3.0L Swap: 1974 Porsche 911

This 1974 Porsche 911 features a 3.0L engine swap, factory sport seats, and what looks like Canary Yellow paint. The car presents as slightly scruffy but with some desirable features, without the price tag of a numbers-matching example in perfect condition. The seller notes the engine swap was performed and the previous owner stopped working on any other aspects of the 911 project shortly thereafter, so there could be some loose ends left to sort out. Still, for $29,750 or best offer, this is one of the cheaper ways into 911 ownership I’ve seen as of late. Find it here on eBay and located in Orange, California.

I had a conversation this week with my brother about the cheapest way into 911 ownership, especially if you’re on the hunt for a model made in the last 30 years. It’s not easy, as even the once-unloved 964 chassis cars have been increasing in value at a torrid pace. Obviously, long-hood 911s have been out of the question for some time, so where does that leave you? Starting in the middle 70s to about the middle 80s seems like the last stand as it relates to 911s that haven’t exploded in value, but there are reasons for that, too. While the engine swap and non-matching drivetrain may hurt its value slightly, this 911 should also be an entertaining driver as a result of the upgrade.

The factory sport seats are also a desirable feature, and definitely enhance the 911s value – especially if it left the factory with these thickly-bolstered seats installed as optional equipment. Of course, plenty of owners swap them in at a later date, especially on cars like this that is clearly someone’s project. The ad doesn’t state whether the carpeting was removed to show off the sold floor with its original paint still applied or if the carpet itself has been damaged (sometimes, it’s yanked out if there’s an ongoing water leak) but at least the floorboard isn’t rotted out. No mention of any rust is made, in fact, so hopefully its California location indicates it’s a long-term West Coast car.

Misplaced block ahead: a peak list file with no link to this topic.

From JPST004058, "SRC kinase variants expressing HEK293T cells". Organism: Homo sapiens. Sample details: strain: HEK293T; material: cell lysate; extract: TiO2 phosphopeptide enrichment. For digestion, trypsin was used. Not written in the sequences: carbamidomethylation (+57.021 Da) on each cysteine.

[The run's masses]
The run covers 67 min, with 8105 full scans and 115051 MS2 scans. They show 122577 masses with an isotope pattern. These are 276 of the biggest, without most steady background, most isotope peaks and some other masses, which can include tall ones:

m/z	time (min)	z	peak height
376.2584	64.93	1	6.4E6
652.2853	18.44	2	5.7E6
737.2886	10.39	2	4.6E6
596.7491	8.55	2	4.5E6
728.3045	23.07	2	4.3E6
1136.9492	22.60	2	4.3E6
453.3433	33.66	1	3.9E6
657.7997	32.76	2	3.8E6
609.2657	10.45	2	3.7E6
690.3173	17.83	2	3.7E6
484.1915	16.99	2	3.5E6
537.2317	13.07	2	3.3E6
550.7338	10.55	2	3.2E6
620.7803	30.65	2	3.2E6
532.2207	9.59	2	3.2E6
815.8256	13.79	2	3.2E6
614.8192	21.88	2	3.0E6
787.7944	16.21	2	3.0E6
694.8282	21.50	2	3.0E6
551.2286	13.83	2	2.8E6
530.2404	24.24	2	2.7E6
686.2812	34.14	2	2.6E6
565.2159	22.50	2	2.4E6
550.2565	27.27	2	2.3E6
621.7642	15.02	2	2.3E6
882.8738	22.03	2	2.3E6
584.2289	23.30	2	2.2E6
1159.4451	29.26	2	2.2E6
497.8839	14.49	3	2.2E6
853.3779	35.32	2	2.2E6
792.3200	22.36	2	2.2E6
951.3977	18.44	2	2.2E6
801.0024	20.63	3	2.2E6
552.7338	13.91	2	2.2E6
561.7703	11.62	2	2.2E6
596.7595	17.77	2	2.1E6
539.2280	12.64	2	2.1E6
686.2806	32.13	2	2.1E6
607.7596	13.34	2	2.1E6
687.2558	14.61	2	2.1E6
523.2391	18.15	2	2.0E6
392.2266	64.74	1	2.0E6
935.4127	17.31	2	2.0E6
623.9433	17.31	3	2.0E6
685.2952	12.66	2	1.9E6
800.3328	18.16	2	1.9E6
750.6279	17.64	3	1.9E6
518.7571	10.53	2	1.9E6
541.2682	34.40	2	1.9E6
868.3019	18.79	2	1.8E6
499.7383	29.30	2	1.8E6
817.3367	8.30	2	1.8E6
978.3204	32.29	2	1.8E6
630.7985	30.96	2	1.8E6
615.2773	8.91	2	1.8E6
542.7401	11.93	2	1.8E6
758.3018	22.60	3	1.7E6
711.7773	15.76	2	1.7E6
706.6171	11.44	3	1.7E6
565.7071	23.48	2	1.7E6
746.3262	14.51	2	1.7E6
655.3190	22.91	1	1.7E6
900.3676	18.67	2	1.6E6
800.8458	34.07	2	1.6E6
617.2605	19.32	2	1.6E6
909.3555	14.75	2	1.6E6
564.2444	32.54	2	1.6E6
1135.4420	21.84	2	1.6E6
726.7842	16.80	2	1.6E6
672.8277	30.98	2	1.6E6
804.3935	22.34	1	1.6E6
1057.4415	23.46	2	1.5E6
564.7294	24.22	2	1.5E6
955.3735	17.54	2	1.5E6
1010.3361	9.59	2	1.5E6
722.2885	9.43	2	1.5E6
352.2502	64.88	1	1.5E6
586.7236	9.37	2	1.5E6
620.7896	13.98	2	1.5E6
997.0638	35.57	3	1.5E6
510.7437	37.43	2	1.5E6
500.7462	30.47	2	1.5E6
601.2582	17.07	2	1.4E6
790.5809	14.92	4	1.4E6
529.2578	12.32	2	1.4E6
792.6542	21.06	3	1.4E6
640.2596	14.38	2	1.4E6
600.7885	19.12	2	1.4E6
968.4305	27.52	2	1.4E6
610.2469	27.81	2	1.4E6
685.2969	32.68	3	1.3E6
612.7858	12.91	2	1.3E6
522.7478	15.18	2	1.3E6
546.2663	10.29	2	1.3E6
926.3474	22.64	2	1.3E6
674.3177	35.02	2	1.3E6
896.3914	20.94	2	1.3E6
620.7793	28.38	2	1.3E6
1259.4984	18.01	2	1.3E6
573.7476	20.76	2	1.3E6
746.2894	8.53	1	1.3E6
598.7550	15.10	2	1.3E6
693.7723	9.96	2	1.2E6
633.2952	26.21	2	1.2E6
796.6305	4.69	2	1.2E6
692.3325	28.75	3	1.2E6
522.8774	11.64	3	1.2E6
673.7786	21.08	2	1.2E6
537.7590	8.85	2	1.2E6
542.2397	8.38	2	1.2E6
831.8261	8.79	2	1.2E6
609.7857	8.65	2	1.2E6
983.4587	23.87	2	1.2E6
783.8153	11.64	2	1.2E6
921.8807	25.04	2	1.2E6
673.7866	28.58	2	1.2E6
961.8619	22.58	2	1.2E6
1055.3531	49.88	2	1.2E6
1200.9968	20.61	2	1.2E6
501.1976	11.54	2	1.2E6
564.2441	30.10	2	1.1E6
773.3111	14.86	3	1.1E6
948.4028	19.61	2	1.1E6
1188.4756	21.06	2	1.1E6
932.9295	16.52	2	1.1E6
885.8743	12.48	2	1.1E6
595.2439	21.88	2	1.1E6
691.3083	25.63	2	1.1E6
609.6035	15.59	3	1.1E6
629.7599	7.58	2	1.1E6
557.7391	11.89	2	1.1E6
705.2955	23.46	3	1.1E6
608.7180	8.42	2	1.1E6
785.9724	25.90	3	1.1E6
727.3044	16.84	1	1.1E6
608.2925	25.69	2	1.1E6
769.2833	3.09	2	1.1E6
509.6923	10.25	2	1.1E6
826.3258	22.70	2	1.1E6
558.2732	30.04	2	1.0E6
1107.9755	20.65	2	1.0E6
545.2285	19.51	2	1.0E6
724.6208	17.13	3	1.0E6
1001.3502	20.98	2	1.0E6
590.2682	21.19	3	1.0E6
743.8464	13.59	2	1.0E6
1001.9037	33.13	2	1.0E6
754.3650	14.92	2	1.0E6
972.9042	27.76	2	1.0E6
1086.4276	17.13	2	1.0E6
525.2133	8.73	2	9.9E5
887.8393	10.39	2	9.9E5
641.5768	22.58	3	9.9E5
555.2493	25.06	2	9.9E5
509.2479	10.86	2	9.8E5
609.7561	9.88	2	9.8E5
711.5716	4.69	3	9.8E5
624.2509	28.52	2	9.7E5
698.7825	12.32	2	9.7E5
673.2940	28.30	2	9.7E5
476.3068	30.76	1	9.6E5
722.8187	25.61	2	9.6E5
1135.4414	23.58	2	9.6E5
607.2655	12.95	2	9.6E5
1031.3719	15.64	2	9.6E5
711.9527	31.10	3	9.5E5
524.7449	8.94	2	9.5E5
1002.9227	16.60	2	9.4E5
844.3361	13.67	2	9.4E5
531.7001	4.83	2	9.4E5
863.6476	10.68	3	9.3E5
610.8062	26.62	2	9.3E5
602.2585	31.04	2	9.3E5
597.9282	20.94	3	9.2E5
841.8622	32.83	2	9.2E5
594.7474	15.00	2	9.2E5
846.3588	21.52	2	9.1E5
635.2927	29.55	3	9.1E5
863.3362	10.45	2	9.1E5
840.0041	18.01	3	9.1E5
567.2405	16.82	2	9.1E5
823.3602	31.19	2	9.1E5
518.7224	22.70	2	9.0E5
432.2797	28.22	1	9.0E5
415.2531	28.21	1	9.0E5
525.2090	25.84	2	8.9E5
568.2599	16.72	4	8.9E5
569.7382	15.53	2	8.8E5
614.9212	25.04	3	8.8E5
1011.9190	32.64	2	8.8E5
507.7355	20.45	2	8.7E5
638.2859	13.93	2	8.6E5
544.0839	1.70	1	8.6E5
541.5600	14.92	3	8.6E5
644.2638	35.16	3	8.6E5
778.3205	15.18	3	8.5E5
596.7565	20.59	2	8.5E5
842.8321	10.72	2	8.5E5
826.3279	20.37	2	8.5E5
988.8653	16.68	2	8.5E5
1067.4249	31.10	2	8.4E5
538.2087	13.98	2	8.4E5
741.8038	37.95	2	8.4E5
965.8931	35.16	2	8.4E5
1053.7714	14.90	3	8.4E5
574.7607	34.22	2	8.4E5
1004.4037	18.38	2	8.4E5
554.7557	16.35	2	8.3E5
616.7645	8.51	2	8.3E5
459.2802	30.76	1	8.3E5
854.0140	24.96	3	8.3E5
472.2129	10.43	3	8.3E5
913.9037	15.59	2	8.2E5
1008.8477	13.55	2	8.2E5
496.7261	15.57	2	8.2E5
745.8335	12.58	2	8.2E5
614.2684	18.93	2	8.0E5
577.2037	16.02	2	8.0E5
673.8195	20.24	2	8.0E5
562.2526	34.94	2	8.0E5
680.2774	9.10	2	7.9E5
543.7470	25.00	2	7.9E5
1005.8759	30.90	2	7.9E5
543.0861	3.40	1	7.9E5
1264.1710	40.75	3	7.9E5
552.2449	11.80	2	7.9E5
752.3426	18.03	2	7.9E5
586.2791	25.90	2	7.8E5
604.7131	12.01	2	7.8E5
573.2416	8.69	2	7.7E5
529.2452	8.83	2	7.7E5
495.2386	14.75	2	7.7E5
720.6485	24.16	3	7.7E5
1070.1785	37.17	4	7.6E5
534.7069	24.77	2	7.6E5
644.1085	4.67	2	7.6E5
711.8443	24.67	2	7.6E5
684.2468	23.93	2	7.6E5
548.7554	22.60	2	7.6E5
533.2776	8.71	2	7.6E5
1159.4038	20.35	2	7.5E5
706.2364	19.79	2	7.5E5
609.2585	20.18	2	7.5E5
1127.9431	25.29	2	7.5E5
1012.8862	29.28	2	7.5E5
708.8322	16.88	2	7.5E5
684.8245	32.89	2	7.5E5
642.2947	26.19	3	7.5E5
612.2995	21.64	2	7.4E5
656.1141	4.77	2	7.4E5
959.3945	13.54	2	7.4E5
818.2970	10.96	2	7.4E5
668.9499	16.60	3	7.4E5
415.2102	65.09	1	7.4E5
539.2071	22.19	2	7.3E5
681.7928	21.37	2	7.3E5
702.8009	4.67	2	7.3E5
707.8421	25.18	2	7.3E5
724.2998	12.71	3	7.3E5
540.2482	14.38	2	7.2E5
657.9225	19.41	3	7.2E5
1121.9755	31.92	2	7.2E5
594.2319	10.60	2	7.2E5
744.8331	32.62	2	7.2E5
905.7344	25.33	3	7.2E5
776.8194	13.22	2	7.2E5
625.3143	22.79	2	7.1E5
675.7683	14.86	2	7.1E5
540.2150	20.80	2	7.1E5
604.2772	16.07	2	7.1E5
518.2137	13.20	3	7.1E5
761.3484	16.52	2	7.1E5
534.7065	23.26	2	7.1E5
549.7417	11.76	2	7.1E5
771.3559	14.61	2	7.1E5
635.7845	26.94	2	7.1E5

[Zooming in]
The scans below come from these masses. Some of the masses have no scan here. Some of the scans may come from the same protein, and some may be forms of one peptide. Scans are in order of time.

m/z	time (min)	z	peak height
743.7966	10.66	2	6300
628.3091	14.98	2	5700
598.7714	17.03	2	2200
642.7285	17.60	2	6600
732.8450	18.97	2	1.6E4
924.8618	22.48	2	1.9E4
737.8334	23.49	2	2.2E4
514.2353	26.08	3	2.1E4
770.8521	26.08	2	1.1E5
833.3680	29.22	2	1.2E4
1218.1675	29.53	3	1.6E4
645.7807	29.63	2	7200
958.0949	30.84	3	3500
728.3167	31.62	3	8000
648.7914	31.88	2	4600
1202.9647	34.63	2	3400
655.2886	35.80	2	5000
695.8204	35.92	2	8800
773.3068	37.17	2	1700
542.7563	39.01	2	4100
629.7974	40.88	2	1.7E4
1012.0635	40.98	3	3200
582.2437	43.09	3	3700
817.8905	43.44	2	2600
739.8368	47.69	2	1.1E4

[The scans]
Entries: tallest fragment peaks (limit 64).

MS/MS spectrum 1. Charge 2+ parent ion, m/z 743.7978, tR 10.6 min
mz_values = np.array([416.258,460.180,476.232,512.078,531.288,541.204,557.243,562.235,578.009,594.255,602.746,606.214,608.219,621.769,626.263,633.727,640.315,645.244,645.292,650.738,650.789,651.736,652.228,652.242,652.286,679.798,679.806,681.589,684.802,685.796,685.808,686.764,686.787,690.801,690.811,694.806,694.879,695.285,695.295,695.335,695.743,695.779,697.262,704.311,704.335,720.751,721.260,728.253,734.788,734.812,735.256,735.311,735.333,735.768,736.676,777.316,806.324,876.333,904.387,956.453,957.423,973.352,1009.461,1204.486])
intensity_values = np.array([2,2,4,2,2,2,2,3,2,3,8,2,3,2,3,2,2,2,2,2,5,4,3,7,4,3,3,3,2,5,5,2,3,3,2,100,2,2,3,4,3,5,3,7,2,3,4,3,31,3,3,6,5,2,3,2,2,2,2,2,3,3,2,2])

The engine bay appears to be in good order, but the thoroughness of the swap is worth asking about. No word on the health of the engine or the mileage (on the engine and the chassis), but it’s at least good to see the factory paint matches up inside the engine bay. This 911 won’t likely win any concours events and isn’t the one to buy if preservation is your jam; however, an air-cooled 911 you can simply drive without paying outrageously inflated prices makes way more sense to me than emptying your bank account for a car you’re scared to take out on the roads. This 911 looks like a thoroughly entertaining driver, and is especially compelling if a best offer is accepted.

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Comments

  1. Bluetec320 Bluetec320 Member

    The yellow paint appears to be original, but I am not digging the blue door cards. Maybe they were originally dark gray or black and just faded to that color?

    Like 2
  2. ERLY911

    This looks like a good project. The 3.0 liter is actually an improvement and adds horsepower and a more durable power plant. The seats are definitely a plus and are correct for the year. Those blue door cards are probably original as the interior was most likely what Porsche called blue black. In my opinion, very fairly priced if no rust or bad previous accident damage.

  3. aboyandhisdog Member

    How can a car that presents pretty good on the outside have such a horrible looking interior? Looks like it was in a flood or something. I’d have to pass on this one.

    Like 4
  4. Scuderia
    • Stan Marks

      It’s not this yellow Porsche. It’s a black Carrera. in what looks to be in pristine condition. No comparison & the price, for the black one, is correct.

  5. Larry kaye

    “A fun project”? Not sure about that mr. seller. I’ll go $15k top. WHo knows what lurks with a terrible written description. You’re selling a car of this price: spend some time on a descriptive ad…..

    Like 1
  6. Jaker76

    Run from this……one look in the interior should tell you that this will be a nightmare to straighten out!!!! Have to be a whole lot less money than the $29,700 and there is no such thing as a cheap Porsche!!!! Why even foist that lie onto folks, you should know better than that if you have ever been around or worked on these as obviously you haven’t!! wow!!!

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